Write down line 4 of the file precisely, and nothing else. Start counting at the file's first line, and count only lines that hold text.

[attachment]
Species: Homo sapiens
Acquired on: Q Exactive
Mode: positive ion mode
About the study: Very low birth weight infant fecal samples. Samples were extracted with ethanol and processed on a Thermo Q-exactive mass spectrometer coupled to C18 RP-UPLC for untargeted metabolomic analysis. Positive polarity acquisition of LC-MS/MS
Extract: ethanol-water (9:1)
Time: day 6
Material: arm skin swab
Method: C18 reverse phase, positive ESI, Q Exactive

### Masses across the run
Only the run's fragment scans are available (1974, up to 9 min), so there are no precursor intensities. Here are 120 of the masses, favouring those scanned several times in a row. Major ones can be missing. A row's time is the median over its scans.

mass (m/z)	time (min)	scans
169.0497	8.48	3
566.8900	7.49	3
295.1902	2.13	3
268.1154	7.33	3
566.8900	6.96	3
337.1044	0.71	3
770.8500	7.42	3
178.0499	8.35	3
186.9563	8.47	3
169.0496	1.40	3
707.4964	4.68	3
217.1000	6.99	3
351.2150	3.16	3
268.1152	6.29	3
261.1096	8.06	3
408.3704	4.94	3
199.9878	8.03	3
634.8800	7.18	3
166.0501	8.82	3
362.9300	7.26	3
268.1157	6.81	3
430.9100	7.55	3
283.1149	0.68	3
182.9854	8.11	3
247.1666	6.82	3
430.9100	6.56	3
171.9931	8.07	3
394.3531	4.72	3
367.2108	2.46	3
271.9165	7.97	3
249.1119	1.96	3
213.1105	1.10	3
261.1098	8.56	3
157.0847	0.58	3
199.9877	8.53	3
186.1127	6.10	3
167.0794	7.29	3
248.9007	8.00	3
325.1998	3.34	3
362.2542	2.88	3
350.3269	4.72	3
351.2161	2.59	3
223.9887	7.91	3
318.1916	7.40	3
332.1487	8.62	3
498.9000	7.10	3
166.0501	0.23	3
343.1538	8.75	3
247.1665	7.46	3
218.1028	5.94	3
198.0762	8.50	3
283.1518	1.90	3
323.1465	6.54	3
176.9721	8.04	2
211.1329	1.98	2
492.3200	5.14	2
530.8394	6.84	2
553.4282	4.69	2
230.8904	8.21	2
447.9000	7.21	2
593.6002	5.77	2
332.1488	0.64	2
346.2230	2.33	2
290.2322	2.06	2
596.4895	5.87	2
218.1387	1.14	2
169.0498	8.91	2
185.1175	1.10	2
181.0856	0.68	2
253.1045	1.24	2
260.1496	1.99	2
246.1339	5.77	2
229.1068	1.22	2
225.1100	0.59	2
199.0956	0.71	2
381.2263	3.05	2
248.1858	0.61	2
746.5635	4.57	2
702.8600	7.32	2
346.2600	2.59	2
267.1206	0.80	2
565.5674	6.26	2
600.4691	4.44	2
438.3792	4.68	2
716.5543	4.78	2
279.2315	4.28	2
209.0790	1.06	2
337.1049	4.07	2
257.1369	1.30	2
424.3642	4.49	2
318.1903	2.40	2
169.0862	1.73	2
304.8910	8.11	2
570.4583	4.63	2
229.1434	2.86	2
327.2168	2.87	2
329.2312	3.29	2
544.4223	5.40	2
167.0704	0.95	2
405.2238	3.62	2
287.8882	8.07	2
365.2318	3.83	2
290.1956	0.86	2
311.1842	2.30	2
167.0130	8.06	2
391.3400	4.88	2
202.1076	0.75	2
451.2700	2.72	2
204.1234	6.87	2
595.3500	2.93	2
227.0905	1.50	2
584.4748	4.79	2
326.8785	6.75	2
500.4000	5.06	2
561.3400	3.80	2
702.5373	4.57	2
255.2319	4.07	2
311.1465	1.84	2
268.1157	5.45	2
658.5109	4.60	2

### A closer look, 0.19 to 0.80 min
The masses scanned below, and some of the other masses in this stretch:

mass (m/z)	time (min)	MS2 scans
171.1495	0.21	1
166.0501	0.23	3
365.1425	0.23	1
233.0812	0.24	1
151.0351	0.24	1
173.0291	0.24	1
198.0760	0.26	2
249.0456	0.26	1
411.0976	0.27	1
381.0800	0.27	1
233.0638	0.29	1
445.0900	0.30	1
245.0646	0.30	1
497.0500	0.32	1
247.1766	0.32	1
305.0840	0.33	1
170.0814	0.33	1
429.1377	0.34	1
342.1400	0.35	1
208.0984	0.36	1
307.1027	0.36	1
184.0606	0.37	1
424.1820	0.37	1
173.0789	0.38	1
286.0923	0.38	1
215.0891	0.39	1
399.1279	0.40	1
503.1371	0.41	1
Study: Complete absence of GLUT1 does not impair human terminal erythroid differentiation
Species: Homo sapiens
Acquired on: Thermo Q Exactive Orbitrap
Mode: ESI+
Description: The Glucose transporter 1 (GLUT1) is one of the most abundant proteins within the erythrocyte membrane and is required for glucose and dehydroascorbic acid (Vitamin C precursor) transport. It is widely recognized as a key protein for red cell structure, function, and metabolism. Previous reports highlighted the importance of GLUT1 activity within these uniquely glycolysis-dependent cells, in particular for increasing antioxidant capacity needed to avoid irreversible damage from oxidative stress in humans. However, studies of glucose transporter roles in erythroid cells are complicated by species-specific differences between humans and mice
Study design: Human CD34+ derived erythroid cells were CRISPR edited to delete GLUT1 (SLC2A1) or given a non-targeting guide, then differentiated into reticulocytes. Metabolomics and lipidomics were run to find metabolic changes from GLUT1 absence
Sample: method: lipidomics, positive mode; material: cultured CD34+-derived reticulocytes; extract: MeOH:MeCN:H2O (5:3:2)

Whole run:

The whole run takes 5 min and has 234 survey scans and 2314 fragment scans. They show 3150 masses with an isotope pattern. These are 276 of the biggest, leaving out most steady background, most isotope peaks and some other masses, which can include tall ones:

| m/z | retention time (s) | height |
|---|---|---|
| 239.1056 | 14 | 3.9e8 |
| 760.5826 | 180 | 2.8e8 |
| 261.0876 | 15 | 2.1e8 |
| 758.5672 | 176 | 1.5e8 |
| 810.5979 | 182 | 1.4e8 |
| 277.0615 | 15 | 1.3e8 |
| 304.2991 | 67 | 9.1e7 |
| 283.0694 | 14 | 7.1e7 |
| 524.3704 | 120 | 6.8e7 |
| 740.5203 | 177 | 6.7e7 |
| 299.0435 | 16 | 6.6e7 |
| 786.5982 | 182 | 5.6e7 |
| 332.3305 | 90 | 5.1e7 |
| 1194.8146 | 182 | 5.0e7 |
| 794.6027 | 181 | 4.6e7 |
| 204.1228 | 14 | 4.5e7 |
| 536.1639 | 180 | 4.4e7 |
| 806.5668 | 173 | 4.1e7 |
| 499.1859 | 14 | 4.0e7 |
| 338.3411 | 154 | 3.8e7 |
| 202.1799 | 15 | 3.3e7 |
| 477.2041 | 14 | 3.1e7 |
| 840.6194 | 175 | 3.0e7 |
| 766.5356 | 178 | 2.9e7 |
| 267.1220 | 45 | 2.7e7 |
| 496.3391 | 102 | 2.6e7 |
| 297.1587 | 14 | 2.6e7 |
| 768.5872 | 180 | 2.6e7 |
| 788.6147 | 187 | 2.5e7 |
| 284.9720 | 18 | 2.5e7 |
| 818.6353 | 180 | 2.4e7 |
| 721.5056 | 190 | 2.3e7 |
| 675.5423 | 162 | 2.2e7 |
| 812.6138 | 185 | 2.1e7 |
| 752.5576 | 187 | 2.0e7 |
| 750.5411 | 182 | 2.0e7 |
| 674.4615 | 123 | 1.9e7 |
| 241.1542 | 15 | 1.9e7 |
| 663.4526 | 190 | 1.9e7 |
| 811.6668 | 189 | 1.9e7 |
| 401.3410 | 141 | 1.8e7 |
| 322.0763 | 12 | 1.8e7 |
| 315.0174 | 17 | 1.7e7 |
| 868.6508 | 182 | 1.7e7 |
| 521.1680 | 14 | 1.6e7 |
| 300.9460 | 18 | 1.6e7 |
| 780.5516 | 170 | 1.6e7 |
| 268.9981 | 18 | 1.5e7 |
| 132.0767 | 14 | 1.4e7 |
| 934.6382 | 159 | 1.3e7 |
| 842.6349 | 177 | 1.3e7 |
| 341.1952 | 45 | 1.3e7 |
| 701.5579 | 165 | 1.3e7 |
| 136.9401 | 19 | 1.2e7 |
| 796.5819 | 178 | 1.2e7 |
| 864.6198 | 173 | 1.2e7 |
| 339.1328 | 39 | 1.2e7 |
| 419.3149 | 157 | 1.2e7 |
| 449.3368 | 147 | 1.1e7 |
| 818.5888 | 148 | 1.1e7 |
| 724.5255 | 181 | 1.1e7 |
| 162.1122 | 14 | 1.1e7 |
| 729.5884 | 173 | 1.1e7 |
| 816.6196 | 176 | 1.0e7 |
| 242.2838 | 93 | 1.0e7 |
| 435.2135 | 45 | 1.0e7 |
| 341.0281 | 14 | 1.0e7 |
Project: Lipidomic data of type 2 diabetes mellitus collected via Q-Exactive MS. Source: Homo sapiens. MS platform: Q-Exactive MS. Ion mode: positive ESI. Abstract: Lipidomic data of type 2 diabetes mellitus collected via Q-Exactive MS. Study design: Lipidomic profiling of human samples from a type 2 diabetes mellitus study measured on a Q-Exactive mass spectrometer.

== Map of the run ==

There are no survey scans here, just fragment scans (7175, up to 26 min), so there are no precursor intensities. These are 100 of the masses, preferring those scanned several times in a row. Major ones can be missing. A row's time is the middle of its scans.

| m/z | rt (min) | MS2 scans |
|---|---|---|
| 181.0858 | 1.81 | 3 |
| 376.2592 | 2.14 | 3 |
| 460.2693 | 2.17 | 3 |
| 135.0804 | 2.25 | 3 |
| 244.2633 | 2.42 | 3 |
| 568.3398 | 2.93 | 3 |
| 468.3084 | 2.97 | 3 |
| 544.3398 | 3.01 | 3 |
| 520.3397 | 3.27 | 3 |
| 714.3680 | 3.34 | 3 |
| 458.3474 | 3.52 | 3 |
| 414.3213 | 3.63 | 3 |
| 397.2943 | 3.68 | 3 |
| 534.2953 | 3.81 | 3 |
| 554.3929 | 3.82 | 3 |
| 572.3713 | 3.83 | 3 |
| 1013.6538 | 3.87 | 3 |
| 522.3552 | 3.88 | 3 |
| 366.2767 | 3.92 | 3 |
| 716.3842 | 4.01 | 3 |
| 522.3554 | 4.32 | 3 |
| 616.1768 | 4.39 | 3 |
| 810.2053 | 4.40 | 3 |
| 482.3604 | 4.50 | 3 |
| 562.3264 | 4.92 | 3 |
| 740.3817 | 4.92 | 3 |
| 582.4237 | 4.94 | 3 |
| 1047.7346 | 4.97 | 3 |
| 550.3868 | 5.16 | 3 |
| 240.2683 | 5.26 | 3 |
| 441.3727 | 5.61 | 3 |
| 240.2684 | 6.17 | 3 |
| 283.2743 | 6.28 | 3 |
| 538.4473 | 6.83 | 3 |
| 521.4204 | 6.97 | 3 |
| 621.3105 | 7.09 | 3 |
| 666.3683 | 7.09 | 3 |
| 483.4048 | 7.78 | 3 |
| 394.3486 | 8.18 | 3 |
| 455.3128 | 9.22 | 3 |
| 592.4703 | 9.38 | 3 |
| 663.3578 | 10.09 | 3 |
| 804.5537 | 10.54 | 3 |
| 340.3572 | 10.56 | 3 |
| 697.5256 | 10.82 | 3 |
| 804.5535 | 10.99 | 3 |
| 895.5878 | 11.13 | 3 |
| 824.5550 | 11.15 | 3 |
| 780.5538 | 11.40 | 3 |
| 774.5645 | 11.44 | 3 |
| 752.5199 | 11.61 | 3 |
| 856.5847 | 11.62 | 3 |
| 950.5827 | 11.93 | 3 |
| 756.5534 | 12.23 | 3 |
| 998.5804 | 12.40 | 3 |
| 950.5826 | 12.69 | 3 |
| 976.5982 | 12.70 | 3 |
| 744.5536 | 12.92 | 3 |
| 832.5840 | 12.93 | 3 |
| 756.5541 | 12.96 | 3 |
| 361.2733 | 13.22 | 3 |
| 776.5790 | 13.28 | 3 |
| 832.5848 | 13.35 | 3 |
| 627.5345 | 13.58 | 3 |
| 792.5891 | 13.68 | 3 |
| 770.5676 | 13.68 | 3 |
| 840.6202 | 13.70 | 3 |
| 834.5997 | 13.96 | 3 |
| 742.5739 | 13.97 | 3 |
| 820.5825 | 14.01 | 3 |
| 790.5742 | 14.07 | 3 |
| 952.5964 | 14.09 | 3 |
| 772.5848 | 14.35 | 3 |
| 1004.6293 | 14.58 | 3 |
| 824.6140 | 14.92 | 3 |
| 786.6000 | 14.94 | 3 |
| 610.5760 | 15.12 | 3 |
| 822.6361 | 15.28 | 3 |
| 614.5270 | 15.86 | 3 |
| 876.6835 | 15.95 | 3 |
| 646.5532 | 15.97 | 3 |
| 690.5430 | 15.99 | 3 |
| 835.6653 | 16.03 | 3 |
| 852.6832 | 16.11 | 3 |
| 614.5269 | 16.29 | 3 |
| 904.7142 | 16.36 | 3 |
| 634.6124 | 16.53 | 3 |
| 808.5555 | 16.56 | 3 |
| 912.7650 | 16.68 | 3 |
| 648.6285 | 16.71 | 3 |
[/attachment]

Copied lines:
About the study: Very low birth weight infant fecal samples. Samples were extracted with ethanol and processed on a Thermo Q-exactive mass spectrometer coupled to C18 RP-UPLC for untargeted metabolomic analysis. Positive polarity acquisition of LC-MS/MS